In this configuration, the first swing adsorption process may be performed with a first swing adsorption system that may include various adsorbent bed units, which are configured to operate specific cycles. The first swing adsorption system (e.g., sweet dehydration swing adsorption system) may be used to dehydrate the hydrocarbon rich stream. The cycle may include an adsorption step and a regeneration step (e.g., one or more purge steps), which may also include a blowdown, heating step and/or other repressurization step, as well. For example, the wet hydrocarbon rich stream from the solvent based gas treating system may be provided to the first swing adsorption system as a feed stream to one of the adsorbent bed units in that system, while the portion of the dry gas stream from the gas treatment plant (GTP) system may be provided as the as the purge stream for one or more of the other adsorbent bed units in the system. As the feed stream passes through the adsorbent bed units, moisture is removed from the stream and a dry hydrocarbon rich stream is conducted away from the adsorbent bed units on the product side. The moisture removed from the adsorbent bed units is conducted away by the purge stream during the regeneration step, which results in a wet purge product stream. Thus, the process serves as a pre-saturation step for the stream entering the solvent based gas treating system, which may lessen the make-up water requirements.

The first swing adsorption system may include adsorbent bed units that perform various steps in the cycle to dehydrate the hydrocarbon rich stream. By way of example, the steps may include one or more feed steps, one or more depressurization steps, one or more purge steps, one or more recycle steps, and one or more re-pressurization steps. As a specific example of a cycle, the one or more feed steps may involve passing a wet feed stream through the adsorbent bed, which is provided at a feed pressure, which may be about 70 bar. The one or more depressurization steps may involve passing a stream from the adsorbent bed unit until the pressure within the adsorbent bed unit is at a depressurization pressure, such as about 40 bar. The one or more purge steps may include passing a purge stream, which is a dry gas stream from the overall facility feed stream. The purge stream may contain less than or equal to 3 ppmv of moisture. The dry hydrocarbon rich stream, which is the product stream and may be provided to a pipeline, may contain less than or equal to 0.7 ppmv of moisture. The feed stream for the first swing adsorption system from the solvent based gas treating system may be provided at liquefied natural gas (LNG) specifications (e.g., less than or equal to 50 ppmv CO2). The molar ratio of the purge to feed stream may be about 0.86 for this example.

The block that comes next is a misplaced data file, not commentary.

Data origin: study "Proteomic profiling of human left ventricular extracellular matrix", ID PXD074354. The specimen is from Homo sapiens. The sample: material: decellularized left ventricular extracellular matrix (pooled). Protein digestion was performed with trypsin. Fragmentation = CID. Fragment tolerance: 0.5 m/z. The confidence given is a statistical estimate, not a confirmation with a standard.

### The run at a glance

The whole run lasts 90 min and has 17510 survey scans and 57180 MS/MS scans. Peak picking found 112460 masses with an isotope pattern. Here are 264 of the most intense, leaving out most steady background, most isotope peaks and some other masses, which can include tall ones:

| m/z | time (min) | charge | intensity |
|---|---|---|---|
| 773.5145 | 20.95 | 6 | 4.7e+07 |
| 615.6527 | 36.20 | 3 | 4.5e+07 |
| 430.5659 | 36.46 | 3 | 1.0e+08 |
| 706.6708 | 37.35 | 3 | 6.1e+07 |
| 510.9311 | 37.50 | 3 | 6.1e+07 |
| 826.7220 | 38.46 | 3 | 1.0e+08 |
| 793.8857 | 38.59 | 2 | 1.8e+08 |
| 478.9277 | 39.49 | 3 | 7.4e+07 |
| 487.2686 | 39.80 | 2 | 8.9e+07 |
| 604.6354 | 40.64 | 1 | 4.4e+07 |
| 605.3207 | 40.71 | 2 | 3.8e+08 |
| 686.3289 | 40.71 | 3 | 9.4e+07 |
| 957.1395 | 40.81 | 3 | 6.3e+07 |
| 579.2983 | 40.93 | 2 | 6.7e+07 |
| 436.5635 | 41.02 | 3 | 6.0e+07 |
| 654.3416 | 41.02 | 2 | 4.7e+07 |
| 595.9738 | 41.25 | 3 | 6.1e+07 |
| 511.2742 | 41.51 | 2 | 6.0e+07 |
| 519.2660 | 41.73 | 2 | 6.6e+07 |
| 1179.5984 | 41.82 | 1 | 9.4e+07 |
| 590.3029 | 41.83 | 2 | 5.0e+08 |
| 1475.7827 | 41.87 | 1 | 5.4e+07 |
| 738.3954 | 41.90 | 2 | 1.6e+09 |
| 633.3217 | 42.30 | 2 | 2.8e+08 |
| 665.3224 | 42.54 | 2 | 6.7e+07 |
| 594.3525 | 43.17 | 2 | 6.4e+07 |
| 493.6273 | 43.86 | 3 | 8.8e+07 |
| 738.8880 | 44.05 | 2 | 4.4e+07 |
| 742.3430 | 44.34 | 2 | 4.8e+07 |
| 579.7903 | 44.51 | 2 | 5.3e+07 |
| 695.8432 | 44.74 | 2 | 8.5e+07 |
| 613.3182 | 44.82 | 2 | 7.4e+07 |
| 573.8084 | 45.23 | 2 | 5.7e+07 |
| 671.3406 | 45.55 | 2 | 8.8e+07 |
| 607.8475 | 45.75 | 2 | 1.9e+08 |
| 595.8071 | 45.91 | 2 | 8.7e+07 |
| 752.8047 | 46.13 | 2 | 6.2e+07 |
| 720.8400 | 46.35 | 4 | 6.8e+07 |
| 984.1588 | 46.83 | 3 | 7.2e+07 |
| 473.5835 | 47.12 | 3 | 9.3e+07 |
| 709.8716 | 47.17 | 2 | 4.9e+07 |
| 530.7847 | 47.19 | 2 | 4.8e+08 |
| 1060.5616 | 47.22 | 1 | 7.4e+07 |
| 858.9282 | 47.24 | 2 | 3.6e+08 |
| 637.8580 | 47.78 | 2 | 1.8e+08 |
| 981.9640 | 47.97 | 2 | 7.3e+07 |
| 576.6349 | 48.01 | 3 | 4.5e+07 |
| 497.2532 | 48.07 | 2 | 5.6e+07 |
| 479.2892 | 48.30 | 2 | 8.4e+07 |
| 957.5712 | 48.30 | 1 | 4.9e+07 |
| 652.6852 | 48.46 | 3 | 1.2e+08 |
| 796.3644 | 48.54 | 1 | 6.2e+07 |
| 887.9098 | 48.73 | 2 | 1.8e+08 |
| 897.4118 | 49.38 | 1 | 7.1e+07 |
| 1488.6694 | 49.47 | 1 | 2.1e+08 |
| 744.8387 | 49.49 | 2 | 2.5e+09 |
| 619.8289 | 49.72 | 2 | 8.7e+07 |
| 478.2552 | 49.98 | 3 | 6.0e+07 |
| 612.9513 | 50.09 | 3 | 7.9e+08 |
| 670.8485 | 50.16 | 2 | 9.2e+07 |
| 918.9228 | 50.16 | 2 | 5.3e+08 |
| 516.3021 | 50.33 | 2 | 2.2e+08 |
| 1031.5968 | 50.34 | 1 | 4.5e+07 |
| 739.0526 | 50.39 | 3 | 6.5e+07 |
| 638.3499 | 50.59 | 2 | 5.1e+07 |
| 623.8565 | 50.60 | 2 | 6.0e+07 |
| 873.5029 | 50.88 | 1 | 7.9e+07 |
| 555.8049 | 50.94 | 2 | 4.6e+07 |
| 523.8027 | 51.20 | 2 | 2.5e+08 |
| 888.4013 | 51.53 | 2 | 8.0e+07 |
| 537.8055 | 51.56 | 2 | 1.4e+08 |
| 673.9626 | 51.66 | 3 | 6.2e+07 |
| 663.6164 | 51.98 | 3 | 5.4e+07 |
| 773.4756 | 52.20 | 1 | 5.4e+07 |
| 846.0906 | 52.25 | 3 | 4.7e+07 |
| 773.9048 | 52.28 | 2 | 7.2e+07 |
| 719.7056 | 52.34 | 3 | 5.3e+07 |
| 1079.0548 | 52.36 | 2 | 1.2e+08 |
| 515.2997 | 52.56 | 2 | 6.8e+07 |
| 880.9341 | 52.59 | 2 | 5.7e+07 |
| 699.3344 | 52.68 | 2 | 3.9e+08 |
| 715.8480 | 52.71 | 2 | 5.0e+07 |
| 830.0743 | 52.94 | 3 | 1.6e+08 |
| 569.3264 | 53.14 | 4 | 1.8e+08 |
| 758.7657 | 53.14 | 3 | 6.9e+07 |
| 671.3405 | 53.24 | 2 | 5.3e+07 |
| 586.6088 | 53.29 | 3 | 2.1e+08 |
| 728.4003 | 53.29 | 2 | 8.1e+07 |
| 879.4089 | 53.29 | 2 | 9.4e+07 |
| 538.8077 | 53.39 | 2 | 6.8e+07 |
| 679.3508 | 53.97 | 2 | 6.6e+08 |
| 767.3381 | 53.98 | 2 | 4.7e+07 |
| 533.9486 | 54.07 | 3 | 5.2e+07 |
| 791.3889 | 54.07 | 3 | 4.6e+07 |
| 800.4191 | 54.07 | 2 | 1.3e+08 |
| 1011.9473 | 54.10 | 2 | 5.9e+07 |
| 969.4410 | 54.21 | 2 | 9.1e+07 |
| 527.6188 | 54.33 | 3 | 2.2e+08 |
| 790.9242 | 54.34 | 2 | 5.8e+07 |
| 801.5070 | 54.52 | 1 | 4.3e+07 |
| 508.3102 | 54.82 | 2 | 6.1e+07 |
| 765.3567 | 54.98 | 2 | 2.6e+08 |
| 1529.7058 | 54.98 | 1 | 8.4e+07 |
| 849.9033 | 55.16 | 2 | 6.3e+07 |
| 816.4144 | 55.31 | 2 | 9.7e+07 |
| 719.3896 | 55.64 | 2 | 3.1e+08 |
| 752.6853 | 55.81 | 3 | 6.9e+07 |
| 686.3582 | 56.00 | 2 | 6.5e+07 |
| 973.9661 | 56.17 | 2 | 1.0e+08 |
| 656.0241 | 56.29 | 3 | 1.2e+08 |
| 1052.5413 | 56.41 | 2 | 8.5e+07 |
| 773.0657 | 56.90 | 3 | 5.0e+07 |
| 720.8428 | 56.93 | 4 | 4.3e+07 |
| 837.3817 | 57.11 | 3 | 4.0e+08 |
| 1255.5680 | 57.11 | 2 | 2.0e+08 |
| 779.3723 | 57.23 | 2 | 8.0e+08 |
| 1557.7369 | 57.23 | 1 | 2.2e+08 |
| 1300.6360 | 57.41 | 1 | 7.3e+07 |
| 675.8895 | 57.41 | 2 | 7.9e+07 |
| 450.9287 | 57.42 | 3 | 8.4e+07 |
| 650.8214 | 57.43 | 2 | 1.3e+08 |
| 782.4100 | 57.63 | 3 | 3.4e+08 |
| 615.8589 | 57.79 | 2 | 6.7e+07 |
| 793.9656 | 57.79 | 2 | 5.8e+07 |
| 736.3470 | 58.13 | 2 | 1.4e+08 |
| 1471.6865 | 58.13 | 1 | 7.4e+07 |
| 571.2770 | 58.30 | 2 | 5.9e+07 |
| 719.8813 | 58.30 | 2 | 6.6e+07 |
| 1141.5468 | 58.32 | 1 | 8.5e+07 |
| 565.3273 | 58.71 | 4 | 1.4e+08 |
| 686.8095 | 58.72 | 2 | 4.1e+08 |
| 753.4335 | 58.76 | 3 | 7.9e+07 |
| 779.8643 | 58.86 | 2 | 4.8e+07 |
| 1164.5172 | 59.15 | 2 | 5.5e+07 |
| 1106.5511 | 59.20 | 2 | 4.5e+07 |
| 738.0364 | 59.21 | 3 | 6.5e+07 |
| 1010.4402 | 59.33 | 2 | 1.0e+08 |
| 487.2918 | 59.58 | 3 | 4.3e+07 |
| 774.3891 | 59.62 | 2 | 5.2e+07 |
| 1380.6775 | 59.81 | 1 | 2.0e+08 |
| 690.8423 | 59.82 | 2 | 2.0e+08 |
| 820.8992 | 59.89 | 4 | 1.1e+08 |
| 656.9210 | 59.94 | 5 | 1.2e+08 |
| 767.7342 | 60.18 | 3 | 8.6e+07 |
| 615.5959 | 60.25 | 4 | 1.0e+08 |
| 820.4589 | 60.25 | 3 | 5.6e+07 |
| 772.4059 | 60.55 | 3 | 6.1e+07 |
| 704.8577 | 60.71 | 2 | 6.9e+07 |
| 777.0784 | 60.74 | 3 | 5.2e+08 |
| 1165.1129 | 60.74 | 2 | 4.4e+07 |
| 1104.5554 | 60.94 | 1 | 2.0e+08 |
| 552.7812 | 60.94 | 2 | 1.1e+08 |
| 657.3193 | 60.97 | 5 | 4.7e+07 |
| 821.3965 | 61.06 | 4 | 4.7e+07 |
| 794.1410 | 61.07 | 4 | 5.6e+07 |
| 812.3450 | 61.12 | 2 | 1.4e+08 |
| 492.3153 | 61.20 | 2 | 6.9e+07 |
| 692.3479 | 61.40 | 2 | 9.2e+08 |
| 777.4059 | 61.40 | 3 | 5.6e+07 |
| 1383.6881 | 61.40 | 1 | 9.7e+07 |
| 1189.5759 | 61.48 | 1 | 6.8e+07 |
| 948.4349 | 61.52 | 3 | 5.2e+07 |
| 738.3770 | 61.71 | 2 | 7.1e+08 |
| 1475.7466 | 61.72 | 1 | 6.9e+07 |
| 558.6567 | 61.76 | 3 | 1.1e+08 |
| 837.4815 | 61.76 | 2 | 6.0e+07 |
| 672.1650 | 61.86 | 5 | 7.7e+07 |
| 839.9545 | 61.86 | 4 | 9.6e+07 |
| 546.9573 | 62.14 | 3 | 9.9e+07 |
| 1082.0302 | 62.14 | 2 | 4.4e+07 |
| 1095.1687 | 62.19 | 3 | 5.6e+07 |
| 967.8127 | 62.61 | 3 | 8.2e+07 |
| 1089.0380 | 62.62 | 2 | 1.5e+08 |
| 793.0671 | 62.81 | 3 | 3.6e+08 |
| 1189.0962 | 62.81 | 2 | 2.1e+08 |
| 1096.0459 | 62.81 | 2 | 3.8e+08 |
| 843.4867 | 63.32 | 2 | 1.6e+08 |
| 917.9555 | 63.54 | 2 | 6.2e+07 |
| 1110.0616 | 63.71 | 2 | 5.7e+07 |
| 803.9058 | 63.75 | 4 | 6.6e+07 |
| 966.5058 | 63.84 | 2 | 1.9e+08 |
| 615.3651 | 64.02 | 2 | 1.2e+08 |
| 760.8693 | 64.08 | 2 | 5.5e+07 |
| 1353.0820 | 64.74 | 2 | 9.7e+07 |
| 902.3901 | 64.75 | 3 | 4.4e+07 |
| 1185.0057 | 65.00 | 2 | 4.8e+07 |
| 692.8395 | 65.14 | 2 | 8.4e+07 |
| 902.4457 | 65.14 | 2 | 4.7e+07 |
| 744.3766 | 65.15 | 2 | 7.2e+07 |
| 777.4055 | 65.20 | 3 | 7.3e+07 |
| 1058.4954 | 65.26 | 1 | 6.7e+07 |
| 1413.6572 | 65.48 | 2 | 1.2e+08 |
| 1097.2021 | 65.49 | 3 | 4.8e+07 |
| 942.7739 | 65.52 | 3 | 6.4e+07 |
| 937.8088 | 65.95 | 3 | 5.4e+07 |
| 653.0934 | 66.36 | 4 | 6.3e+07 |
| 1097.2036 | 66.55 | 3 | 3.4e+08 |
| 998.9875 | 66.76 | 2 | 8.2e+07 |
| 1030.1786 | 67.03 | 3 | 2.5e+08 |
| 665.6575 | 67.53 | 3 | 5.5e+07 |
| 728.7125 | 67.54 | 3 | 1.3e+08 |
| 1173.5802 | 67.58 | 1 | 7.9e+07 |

In certain embodiments, a recycle step may be utilized as the adsorbent bed unit may be full of gas coming from the overall facility feed stream which has a large amount of CO2 and H2S upon completion of the purge step. As the feed stream for the first swing adsorption system from the solvent based gas treating system may be provided at LNG specifications (e.g., less than or equal to 50 ppmv CO2), to ensure the product gas of the swing adsorption system maintains the LNG specification, a sweeping recycle step may be utilized where a portion of the product stream is recycled and passed through the regenerated bed concurrently to sweep out the gas in the adsorbent bed unit and recycle the resulting stream to the solvent based gas treating system. The amount of recycle may be adjusted, and may be less than 0.5% of the total feed to the first swing adsorption system.

Also, the second swing adsorption process may be performed by a second swing adsorption system that may include various adsorbent bed units, which are configured to operate on specific cycles. The cycle may include an adsorption step and a regeneration step (e.g., one or more purge steps), which may also include a blowdown, heating step and/or other repressurization step, as well. For example, the wet acid gas stream from the solvent based gas treating system may be provided to the second swing adsorption system as a feed stream to one of the adsorbent bed units in that system, while the portion of the dry gas stream from the overall facility feed may be provided as the purge stream for one or more of the other adsorbent bed units in the system. As the feed stream passes through the adsorbent bed units, moisture is removed from the stream and a dry acid gas stream is conducted away from the adsorbent bed units on the product side. The moisture removed from the adsorbent bed units is conducted away by the purge stream during the regeneration step, which results in a wet purge product stream. Thus, the process serves as another pre-saturation step for the stream entering the solvent based gas treating system, which may lessen the make-up water requirements.

The second swing adsorption system may include adsorbent bed units that perform various steps in the cycle to dehydrate the acid gas stream. By way of example, the steps may include one or more feed steps, one or more re-pressurization steps, one or more purge steps and/or one or more depressurization steps. The one or more feed steps may include passing the stream from the GTP system at a pressure of about 37 bar, while the one or more re-pressurization steps may include increasing the pressure within the adsorbent bed units to about 40 bar. In the one or more purge steps, the purge stream is the stream from the GTP system, which may be available at less than or equal to 3 ppmv of moisture. The dry product stream (e.g., dry acid gas stream that is provided to injection) may contain less than or equal to 0.8 ppmv of moisture. The molar ratio of purge stream to feed stream may be about 1.8.